The Methodist Church and the South African Council of Churches (SACC) were at the heart of the struggle, inside South Africa, against apartheid. Peter Storey was prominent in the leadership of both institutions.  He was President of the Methodist Conference and later, bishop, once it adopted a more ‘episcopal’ organisation structure. I got to know Storey’s wife, Elizabeth, fairly well. One of the stalwarts of the Independent Mediation Service of South Africa (IMSSA), she worked there for many years. I was one of IMSSA’s founding panellists, an alternate member of its board and undertook many mediations and arbitrations under its auspices. Running like a refrain through this autobiographical book, I Beg to Differ is  Storey’s tribute to her. She died in 2014. So utterly consistent were his accounts and description of Elizabeth with my own observations, that I have become convinced that this is one of the most reliable and truthful stories of the times and many of the personalities involved the drama of South Africa becoming what it is today. Storey is a sensitive and perceptive man. His truthfulness is both gripping and moving at the same time. He deals, for example, with the fact that he is and always has been a white, English- speaking, South African man. It is the best portrait I have encountered of the anomalies, contradictions, ambiguities, strengths and weakness that are inherent in that destiny. A life-long lover of the sea, Storey enrolled with the navy after school and embarked on an officer’s course. As the time for receiving his first commission approached, he received a call to enter the ministry. A calling it undoubtedly was, but the fact that his beloved father was a minster in the Methodist church could not have been mere coincidence.  An agnostic will benefit from reading his explanation for why he believes in God. The passing reference, later in the book, to the desert origins of the three great Abrahamic religions is powerful. Storey was never a supporter of apartheid, but the strength of his opposition to it grew with time. A turning point came when the leadership of the Methodist church in those days considered the chaplaincy to Robben Island to be a chore. With this frame of mind, they gave the task to Storey who was then a freshly ordained minister at a white parish on the Atlantic coast in Cape Town. Meeting, on the island, people like Nelson Mandela – who changed considerably over time – Robert Sobukwe, Govan Mbeki and other icons of the anti-apartheid struggle profoundly affected him. PW Botha called Storey a ‘communist sympathiser’ to his face. Yet Storey’s ministry took him to East Germany before the fall of the Berlin wall. He describes how appallingly miserable life was in that country at that time. Desmond Tutu has, for many years, been a close friend of Storey. I have often heard Tutu preach at St George’s Cathedral in Cape Town and elsewhere. I met him a few times. Storey is right in describing Tutu as man of deep spirituality, despite his ebullience and occasionally exasperating manner. His spirituality is almost ‘spooky’. Tutu has been criticised for being intellectually weak as a theologian. As Storey points out, Tutu has, in fact, a gift for being able to express complex theological concepts in a starkly simple way. At times he is outstanding. Storey is no fawning admirer of everyone who has had a distinguished ‘struggle history’. Richard Goldstone, George Bizos, Beyers Naudé, Nthato Motlana and Albertina Sisulu, for example, do not escape criticism. On the other hand, people whom I have known and with whom I have worked over many years in the past like Fink Haysom, Charles Nupen, Geoff Budlender, Edwin Cameron and Azhar Cachalia are rightly lauded for their decency, competence and commitment in their opposition to apartheid. Cachalia deserves a special mention for his particularly courageous stance in what is widely, if somewhat euphemistically known as ‘the Winnie Mandela saga’. As a matter of historical record, the lasting value of this book probably lies in his account of that saga. This is of singular significance in the light of the outpouring of public emotion, arising from Madikizela-Mandela’s death. It was comparable to that in Britain following the demise of Diana, the Princess of Wales or, in Argentina, the case of Eva Peron. There is, as yet, no adequate explanation for the potency of the mass response when these iconic female figures died. We may need the help of psychologists. Interestingly, each of these women was strikingly beautiful – indeed, ‘sexy’. Storey sets out in granular detail the account of his personal dealings and experiences with Madikizela-Mandela, Stompie Seipei, the ‘Mandela United Football Club’ and related events. Storey concludes that she was responsible for grotesque evil. He attributes this to the fact that she was severely damaged by the manner in which the authorities had treated her during the apartheid era.  The truth of her misdeeds was not only embarrassing for the political movement of which she was so prominent a leader but also many in responsible positions did not believe it because it was inconvenient to do so. History can be the gravest of judges, even of distinguished reputations. Christianity recognises that the Church is not uncontaminated by the society in which it is located and of which it is a part. After several years doing a successful stint at Duke University in America, Storey was asked to assist in the establishment of a Methodist Seminary in Pietermaritzburg. The project was beset with intrigues and racial bigotry, with tragic consequences. To an extent greater than any other province in South Africa, Kwazulu-Natal has probably been the most severely affected by its political history. It will take a long time to heal. The book is an eloquent testimony to a life that has indeed been well lived. – NW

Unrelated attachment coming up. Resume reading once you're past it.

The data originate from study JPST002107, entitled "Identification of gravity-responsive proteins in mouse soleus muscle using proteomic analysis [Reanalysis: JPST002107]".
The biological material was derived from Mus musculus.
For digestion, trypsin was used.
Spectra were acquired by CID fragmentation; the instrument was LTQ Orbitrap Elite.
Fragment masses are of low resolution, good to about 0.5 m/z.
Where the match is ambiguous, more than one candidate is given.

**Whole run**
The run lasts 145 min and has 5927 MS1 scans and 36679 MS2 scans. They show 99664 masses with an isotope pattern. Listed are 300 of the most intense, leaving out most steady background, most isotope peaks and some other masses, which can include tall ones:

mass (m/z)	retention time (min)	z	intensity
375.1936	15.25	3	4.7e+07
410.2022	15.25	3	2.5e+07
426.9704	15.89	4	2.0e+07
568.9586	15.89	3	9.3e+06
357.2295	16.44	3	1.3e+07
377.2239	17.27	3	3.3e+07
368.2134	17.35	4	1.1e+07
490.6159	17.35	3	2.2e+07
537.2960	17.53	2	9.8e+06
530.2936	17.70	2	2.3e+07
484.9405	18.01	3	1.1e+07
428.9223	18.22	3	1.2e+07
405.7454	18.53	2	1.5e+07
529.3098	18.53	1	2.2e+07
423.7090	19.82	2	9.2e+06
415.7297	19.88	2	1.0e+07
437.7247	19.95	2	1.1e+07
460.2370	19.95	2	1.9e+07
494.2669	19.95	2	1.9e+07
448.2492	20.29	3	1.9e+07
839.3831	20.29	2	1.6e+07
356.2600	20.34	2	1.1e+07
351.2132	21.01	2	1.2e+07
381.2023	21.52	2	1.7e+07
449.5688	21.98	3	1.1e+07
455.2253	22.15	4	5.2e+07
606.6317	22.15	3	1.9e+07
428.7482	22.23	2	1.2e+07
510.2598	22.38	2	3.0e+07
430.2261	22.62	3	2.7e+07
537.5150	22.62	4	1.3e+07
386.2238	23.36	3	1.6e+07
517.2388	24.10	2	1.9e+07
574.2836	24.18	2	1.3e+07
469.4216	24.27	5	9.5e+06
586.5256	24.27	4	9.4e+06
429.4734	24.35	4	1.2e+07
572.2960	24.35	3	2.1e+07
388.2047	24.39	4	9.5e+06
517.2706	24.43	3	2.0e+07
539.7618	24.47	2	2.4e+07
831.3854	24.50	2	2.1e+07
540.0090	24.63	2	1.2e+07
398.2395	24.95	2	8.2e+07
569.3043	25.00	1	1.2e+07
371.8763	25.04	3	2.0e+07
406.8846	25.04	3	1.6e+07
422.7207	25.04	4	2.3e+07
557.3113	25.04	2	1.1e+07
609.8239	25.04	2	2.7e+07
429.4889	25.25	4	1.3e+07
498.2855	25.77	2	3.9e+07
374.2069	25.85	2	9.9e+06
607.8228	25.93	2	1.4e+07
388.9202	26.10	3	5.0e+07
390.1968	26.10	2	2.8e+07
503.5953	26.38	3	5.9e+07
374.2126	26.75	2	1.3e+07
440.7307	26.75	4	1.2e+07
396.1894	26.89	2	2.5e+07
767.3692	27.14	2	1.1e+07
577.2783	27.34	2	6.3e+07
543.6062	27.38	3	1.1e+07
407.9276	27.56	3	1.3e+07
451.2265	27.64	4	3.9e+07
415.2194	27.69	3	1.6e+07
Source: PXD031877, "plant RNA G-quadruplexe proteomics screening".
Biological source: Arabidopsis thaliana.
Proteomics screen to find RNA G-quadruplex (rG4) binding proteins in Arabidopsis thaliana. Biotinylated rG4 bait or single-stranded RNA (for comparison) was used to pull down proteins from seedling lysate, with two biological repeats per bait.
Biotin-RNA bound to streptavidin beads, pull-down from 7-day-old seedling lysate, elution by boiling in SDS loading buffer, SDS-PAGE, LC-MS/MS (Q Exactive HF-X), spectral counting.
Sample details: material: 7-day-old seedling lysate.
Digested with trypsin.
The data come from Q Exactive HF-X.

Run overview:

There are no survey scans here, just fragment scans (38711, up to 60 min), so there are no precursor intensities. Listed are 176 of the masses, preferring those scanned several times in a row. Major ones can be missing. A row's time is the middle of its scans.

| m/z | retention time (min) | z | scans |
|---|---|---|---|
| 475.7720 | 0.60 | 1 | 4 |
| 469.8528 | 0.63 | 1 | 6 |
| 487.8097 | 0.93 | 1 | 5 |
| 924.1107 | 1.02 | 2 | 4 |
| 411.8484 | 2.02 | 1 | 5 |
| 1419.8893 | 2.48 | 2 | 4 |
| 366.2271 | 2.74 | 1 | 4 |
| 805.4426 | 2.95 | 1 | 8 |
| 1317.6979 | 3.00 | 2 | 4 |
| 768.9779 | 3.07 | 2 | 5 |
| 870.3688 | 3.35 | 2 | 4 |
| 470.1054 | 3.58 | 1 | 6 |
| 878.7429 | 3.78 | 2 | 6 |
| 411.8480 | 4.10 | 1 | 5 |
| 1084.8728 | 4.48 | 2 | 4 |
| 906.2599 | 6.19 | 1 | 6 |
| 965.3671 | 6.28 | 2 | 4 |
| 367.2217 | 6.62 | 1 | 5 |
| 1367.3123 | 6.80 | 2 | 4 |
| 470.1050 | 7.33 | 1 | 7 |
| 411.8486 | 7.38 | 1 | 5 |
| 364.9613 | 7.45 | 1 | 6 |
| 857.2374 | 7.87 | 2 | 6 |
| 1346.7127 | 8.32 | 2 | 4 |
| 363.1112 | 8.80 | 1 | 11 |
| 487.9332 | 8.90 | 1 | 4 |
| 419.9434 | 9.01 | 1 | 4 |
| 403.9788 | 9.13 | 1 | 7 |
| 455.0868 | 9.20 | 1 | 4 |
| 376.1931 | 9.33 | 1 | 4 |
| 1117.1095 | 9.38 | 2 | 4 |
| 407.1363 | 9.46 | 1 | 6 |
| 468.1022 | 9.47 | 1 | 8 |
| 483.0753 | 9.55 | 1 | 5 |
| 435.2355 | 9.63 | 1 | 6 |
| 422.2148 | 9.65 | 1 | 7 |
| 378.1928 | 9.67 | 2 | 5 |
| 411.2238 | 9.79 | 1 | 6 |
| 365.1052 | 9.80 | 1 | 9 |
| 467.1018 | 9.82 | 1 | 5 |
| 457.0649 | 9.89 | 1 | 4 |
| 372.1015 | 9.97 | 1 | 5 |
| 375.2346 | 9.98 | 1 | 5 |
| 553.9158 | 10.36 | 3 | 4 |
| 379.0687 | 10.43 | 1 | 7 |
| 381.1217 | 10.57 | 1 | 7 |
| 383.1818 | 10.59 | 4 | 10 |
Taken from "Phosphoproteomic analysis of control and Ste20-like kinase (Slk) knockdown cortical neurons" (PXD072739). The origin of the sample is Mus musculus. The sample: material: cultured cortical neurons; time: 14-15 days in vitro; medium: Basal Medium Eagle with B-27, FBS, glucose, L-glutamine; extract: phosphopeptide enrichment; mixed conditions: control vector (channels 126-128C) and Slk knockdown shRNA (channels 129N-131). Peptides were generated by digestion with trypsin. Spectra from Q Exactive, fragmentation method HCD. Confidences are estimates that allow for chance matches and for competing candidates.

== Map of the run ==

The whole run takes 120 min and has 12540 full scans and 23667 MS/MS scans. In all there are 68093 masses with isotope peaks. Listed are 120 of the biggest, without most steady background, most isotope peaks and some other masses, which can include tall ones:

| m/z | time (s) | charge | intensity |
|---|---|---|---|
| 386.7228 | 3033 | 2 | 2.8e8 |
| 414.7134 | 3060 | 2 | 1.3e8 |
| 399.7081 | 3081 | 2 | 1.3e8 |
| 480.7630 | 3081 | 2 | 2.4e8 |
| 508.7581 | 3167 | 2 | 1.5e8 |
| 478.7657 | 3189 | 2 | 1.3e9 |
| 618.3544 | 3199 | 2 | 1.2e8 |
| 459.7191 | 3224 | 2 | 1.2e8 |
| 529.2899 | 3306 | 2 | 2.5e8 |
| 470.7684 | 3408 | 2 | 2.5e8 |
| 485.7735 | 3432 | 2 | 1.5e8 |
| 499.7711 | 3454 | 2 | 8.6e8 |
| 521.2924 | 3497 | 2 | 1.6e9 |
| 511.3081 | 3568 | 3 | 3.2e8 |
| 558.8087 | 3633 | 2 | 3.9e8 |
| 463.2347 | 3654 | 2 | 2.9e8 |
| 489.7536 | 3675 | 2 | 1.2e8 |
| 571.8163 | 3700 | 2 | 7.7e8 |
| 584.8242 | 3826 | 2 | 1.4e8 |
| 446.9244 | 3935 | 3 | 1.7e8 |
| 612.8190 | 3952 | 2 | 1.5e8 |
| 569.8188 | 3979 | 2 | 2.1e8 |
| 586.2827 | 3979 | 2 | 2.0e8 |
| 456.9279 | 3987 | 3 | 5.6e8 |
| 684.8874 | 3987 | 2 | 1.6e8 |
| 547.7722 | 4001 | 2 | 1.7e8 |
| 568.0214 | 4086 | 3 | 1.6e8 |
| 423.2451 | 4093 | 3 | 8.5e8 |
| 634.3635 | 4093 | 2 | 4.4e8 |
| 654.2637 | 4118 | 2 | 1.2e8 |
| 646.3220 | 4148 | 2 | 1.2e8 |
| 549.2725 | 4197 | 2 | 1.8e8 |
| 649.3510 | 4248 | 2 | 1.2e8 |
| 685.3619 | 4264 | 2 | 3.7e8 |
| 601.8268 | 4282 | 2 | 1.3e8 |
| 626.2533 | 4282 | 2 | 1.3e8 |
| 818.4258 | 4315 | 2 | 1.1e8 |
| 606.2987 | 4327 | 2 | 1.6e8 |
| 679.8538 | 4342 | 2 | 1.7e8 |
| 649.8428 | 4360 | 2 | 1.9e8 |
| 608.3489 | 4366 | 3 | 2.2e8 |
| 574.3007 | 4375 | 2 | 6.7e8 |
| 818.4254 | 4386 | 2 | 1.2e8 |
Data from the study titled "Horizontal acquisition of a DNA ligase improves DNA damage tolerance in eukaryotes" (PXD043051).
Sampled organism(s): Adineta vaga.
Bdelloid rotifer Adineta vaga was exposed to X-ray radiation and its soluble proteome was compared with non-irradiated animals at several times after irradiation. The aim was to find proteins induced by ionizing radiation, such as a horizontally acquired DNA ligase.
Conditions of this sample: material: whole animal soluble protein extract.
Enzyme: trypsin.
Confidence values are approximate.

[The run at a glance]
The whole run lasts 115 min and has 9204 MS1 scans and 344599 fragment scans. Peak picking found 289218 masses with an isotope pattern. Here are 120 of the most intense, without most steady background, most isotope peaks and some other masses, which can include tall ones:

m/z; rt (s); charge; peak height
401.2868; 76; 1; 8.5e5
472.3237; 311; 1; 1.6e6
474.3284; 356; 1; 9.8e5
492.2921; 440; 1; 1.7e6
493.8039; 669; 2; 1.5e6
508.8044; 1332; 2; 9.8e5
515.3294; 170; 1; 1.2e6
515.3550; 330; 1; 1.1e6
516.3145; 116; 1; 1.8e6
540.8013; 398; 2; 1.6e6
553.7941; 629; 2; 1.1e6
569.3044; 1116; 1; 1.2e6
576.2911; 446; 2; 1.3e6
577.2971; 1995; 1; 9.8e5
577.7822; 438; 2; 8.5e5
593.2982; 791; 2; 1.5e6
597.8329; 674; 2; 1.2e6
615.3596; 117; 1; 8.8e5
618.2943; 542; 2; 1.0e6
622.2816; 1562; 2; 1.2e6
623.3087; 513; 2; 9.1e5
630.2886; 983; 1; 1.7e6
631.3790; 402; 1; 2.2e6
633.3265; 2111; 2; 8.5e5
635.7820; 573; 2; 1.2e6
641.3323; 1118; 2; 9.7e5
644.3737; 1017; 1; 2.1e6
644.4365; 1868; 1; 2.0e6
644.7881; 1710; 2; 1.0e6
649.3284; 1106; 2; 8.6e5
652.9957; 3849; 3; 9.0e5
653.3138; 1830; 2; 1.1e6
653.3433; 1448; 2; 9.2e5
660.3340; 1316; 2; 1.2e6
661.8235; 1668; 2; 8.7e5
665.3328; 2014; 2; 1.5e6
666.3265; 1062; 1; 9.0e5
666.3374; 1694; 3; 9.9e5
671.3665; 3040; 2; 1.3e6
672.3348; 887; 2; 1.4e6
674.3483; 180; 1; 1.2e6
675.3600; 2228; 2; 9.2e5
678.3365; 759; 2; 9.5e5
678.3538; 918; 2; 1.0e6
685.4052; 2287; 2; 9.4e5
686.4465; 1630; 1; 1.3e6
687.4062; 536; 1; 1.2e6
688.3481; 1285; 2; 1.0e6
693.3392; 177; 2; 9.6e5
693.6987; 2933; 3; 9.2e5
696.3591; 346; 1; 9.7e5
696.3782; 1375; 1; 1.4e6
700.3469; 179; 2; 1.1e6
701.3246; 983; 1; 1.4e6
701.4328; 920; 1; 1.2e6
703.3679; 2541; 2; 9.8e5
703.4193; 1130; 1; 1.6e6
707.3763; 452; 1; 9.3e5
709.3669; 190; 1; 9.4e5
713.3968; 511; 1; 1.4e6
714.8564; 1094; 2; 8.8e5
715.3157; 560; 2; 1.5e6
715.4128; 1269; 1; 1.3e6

The boundaries of the science fiction genre have bled somewhat over time, so it is unsurprising that when a writer emerges who diligently follows the archetypal tenets and structures, simultaneously demonstrating intriguing creativity and originality, that excitement and acknowledgment ensue. Emerging in China in the 1980s, Cixin Liu has written a significant body of both novels and short story collections. The Wandering Earth is such a collection, comprising ten short stories with a remarkable and stimulating range of ideas and concepts. The title story has also achieved box office success and is the bearer of China’s hopes of realising greater international recognition in the film scene. The reader will also be moved by profound wistfulness in With Her Eyes, challenged by societal paradigms in For The Benefit Of Humankind and inspired to reach new heights in Sun Of China. Winner of multiple awards, Liu deserves to become a firm favourite worldwide. – KD